The Pornographers (Immura, 1966).
I need to see more imamura ASAp.
More later. Maybe.
But… no mention of Robert Blake?! His performance in Lost Highway is one of the most terrifying things I’ve ever seen. He crawls deep under my skin and picks at those deep recesses of nightmares. When he talks to Pullman at that party and tells him that he’s actually in Pullman’s house as they speak, then has a phone call confirm it… holy shit, that’s one of the freakiest things imaginable. I can’t think of this movie without thinking of that character. Like Eraserhead, it’ll likely be a long time before I can ever revisit the movie because I find it all so incredibly unnerving.
Also, have you seen either of the Exorcist prequels? They’re both horrible and of course share similar scripts and even some of the same footage, but they still manage to suck in their own individual ways. Both make The Exorcist II look pretty phenomenal in comparison.
Oh, and yay for more Holy Motors love!
The Pornographers is definitely top-tier Imamura, but I give the edge to Profound Desire of the Gods.
I am actually surprised at how much I adore him considering the fact that he is the anti-Ozu.
Also, it really reminded me why I like Pixar so much more than Dreamworks, even if I can prefer individual Dreamworks projects to Pixar projects. Even when Pixar is making shitty movies, it's obvious that a ton of thought went into them, and they just made decisions that didn't work. Plus, they don't rely on celebrity voices. I mean, Jack would have been SO MUCH MORE ENGAGING with anyone but Chris Pine voicing him, and I like Chris Pine.
Pullman's basic interpretation of the film is that his character was a underground musician in the heart of LA who lives in a fancy, clean house. After his wife dies, he believes so much that he didn't do it, when Getty shows up in the cell, he's the complete opposite of Pullman's character, a young mechanic living a rundown house in the Valley who constantly gets it on with a bunch of women, of course the police had to let him go, he couldn't possibly have commited the murder. But gradually Pullman's character emerges from Getty's. Pullman can't escape from who he is so in the end he tries transforming into another new person. That was a quick summary of what Pullman said and I think it makes sense.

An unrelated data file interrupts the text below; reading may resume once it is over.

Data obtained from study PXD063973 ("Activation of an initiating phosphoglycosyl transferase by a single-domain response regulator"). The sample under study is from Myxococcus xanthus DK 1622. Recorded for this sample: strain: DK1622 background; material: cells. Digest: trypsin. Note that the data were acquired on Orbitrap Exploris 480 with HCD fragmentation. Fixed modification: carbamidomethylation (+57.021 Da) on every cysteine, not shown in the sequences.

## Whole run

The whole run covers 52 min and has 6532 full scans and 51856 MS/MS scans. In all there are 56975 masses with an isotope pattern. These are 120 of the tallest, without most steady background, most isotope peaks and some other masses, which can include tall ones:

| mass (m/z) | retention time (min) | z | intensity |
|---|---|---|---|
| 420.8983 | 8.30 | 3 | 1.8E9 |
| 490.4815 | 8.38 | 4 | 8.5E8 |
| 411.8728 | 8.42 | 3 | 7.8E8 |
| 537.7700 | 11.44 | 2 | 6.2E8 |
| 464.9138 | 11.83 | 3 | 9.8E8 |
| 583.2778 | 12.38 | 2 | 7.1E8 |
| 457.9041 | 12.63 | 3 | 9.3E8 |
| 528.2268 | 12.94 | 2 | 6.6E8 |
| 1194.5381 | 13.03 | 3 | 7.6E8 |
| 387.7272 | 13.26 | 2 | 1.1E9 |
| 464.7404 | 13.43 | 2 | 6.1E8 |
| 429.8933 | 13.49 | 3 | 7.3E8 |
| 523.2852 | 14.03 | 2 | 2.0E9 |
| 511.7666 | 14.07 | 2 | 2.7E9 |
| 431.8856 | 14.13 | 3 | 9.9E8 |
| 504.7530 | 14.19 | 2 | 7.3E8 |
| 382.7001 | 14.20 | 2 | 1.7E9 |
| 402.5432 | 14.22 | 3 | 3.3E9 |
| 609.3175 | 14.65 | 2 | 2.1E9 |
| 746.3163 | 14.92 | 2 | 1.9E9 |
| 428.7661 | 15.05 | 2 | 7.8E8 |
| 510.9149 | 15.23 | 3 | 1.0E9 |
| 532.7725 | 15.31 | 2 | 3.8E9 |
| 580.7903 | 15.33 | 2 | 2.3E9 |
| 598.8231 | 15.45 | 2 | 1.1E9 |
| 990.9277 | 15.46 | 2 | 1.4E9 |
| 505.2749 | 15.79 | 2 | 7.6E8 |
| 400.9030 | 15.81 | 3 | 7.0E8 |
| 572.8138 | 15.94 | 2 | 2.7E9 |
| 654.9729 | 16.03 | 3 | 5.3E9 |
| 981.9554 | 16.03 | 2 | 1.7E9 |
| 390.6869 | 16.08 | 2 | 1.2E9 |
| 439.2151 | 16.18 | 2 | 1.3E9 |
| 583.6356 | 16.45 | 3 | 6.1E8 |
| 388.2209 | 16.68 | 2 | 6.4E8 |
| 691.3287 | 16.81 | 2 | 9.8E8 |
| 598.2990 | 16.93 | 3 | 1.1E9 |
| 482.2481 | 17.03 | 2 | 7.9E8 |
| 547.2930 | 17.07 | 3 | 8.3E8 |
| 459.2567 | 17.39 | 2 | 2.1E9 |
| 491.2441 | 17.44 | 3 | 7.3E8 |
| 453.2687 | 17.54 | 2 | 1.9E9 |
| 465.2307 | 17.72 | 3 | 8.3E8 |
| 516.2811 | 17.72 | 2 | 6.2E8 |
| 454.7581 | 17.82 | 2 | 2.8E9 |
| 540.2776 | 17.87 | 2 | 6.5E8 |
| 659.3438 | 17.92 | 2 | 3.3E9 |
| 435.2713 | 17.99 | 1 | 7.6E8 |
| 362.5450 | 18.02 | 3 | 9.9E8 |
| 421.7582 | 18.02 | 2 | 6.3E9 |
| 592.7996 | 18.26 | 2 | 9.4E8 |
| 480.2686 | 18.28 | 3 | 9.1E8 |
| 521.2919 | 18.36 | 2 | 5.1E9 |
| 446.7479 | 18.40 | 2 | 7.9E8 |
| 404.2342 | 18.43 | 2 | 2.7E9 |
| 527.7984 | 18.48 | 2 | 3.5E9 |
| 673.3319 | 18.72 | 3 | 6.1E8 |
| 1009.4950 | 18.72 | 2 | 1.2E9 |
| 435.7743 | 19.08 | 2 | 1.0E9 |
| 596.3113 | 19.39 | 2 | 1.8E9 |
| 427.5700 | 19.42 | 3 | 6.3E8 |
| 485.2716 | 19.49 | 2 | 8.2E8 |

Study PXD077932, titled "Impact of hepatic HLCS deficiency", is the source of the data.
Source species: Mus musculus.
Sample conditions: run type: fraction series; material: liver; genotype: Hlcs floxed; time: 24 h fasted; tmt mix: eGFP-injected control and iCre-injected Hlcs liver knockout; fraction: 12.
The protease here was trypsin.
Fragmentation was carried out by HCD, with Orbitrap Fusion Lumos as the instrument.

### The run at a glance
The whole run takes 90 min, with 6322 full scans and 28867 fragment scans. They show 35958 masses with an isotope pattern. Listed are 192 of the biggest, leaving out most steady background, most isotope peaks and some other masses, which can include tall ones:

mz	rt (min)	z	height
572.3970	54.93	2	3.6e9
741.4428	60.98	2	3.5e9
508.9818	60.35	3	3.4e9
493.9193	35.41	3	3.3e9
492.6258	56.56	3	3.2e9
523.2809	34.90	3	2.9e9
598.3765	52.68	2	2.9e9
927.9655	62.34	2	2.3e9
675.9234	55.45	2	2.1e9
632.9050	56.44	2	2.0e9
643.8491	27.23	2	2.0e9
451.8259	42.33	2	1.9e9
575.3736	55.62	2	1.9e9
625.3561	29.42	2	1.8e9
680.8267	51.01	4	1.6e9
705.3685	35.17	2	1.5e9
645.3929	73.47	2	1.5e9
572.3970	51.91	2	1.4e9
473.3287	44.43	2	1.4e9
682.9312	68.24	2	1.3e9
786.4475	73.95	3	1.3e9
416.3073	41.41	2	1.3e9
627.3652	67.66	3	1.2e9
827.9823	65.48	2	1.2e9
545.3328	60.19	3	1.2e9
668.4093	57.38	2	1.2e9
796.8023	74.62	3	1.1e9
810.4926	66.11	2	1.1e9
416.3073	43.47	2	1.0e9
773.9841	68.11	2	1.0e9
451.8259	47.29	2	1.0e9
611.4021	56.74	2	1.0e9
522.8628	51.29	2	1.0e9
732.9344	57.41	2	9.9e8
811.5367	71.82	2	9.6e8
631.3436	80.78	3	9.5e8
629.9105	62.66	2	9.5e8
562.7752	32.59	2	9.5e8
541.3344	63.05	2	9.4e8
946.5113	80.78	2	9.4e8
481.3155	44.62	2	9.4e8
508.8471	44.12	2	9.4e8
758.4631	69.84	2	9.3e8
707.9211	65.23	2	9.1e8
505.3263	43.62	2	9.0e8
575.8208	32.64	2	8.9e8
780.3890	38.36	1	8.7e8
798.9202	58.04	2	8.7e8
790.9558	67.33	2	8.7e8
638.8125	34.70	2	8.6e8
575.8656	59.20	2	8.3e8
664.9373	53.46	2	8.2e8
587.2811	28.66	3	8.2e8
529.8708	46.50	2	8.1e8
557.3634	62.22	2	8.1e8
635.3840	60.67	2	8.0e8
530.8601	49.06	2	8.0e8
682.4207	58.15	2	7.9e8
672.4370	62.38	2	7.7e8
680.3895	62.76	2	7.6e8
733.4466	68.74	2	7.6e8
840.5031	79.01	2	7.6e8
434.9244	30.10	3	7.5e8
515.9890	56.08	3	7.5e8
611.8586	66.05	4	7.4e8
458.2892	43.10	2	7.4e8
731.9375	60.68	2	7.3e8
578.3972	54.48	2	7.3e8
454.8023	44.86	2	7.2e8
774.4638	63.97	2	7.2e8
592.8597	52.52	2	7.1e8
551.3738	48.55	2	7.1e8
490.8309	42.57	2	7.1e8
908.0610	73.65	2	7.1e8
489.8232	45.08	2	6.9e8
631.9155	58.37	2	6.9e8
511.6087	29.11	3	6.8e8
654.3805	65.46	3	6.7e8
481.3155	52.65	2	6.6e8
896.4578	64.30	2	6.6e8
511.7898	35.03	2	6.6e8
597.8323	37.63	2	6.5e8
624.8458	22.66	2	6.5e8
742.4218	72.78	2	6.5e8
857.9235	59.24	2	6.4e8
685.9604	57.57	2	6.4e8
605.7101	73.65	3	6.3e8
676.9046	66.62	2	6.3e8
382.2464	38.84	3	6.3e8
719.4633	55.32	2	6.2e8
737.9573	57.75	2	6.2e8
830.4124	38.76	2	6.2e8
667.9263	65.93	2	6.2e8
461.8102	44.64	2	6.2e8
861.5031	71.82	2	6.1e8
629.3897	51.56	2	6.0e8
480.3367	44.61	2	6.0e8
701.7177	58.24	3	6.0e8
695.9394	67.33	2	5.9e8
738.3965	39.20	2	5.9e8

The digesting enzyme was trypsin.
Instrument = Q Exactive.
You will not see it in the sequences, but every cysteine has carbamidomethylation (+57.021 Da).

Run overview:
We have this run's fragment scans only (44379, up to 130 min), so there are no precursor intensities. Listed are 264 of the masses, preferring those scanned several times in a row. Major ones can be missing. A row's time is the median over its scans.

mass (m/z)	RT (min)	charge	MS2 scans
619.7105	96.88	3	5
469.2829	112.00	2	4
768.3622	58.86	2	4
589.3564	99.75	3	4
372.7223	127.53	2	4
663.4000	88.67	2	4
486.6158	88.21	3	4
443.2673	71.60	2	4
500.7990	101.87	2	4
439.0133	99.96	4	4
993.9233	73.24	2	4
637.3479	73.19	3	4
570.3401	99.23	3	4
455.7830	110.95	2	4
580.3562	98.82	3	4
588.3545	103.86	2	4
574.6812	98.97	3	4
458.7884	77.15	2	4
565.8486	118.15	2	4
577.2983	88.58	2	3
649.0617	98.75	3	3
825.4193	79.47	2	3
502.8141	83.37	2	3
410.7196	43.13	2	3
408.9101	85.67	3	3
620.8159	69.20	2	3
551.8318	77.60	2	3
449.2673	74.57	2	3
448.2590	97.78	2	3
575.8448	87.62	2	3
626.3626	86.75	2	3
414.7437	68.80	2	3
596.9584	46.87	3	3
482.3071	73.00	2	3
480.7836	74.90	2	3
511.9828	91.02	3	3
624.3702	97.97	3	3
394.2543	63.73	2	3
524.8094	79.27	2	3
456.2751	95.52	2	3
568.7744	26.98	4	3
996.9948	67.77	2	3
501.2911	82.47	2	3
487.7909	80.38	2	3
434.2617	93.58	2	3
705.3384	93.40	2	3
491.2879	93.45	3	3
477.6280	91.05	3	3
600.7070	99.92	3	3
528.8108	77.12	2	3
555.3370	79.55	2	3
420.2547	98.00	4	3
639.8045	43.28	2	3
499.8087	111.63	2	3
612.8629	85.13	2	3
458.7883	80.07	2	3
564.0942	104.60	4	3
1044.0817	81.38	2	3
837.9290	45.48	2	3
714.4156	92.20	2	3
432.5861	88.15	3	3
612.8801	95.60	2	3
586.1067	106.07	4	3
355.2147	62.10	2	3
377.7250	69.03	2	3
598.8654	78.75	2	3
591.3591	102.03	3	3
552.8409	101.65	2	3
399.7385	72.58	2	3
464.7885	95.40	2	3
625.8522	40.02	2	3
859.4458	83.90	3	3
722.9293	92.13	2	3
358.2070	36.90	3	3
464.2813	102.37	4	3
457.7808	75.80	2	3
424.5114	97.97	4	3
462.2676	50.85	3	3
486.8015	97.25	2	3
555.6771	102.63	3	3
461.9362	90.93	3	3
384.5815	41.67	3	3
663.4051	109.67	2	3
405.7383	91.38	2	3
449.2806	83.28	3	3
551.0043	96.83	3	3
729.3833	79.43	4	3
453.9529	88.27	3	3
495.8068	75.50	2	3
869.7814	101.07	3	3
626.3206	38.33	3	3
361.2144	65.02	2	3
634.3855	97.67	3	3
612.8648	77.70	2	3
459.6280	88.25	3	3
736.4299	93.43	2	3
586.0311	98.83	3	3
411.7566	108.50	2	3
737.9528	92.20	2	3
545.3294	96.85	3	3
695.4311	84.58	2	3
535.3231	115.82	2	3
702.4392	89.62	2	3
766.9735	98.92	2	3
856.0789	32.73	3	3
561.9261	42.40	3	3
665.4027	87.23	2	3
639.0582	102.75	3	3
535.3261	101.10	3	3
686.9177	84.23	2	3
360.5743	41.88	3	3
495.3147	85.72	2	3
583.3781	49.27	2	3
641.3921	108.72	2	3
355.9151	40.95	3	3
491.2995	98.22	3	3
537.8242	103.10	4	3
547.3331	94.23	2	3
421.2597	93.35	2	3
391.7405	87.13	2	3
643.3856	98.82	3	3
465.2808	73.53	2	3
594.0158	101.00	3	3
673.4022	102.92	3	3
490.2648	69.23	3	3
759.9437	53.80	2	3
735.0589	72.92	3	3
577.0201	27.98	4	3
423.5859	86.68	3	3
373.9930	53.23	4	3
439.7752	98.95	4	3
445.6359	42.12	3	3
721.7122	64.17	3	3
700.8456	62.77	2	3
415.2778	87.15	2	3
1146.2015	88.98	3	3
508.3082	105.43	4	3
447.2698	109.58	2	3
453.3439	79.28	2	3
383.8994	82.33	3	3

And I have seen Exorcist: The Beginning, but I think the last time I saw it was in the theater, I didn't see the other one.
I'm with CocoActual Items
In the Year 2000
As more and more people start having sex with robots, it will become increasingly embarrassing to buy a can of WD-40.
Has anyone seen Marco Berger's Ausente (Absent)? I just saw it, and was quite pleasantly surprised. I didn't really care for Berger's first feature, Plan B, a super low-budget film that played in competition at the Rome Film Festival a while back. But Ausente, which won the Teddy Award at Berlin last year, is a big step forward. It tells the somewhat familiar story of a high school student's inappropriate attraction to his swimming coach. But it's really a moody examination of desire, repression and guilt. Berger employs a bunch of formal tricks here that lay on the tension and ambiguity, like a unique sound design and fragmented editing that increasingly puts the viewer off-balance and left to wonder about the chronology of events and, indeed, what events actually happened.
I was even reminded of Lucrecia Martel at times, whose unsettling, formally intricate works seemed to be an influence here. There currently appears to be an emergence of young filmmakers from Argentina, like Berger and Matías Piñeiro, that could possibly be regarded as the next wave of the "New Argentine Cinema".
Everyone has a theory of what this giant wank of a film means. Lynch himself probably doesn't even know, or care. Which is fine, but it's funny watching his obsessed fans attempt to attach meaning to it.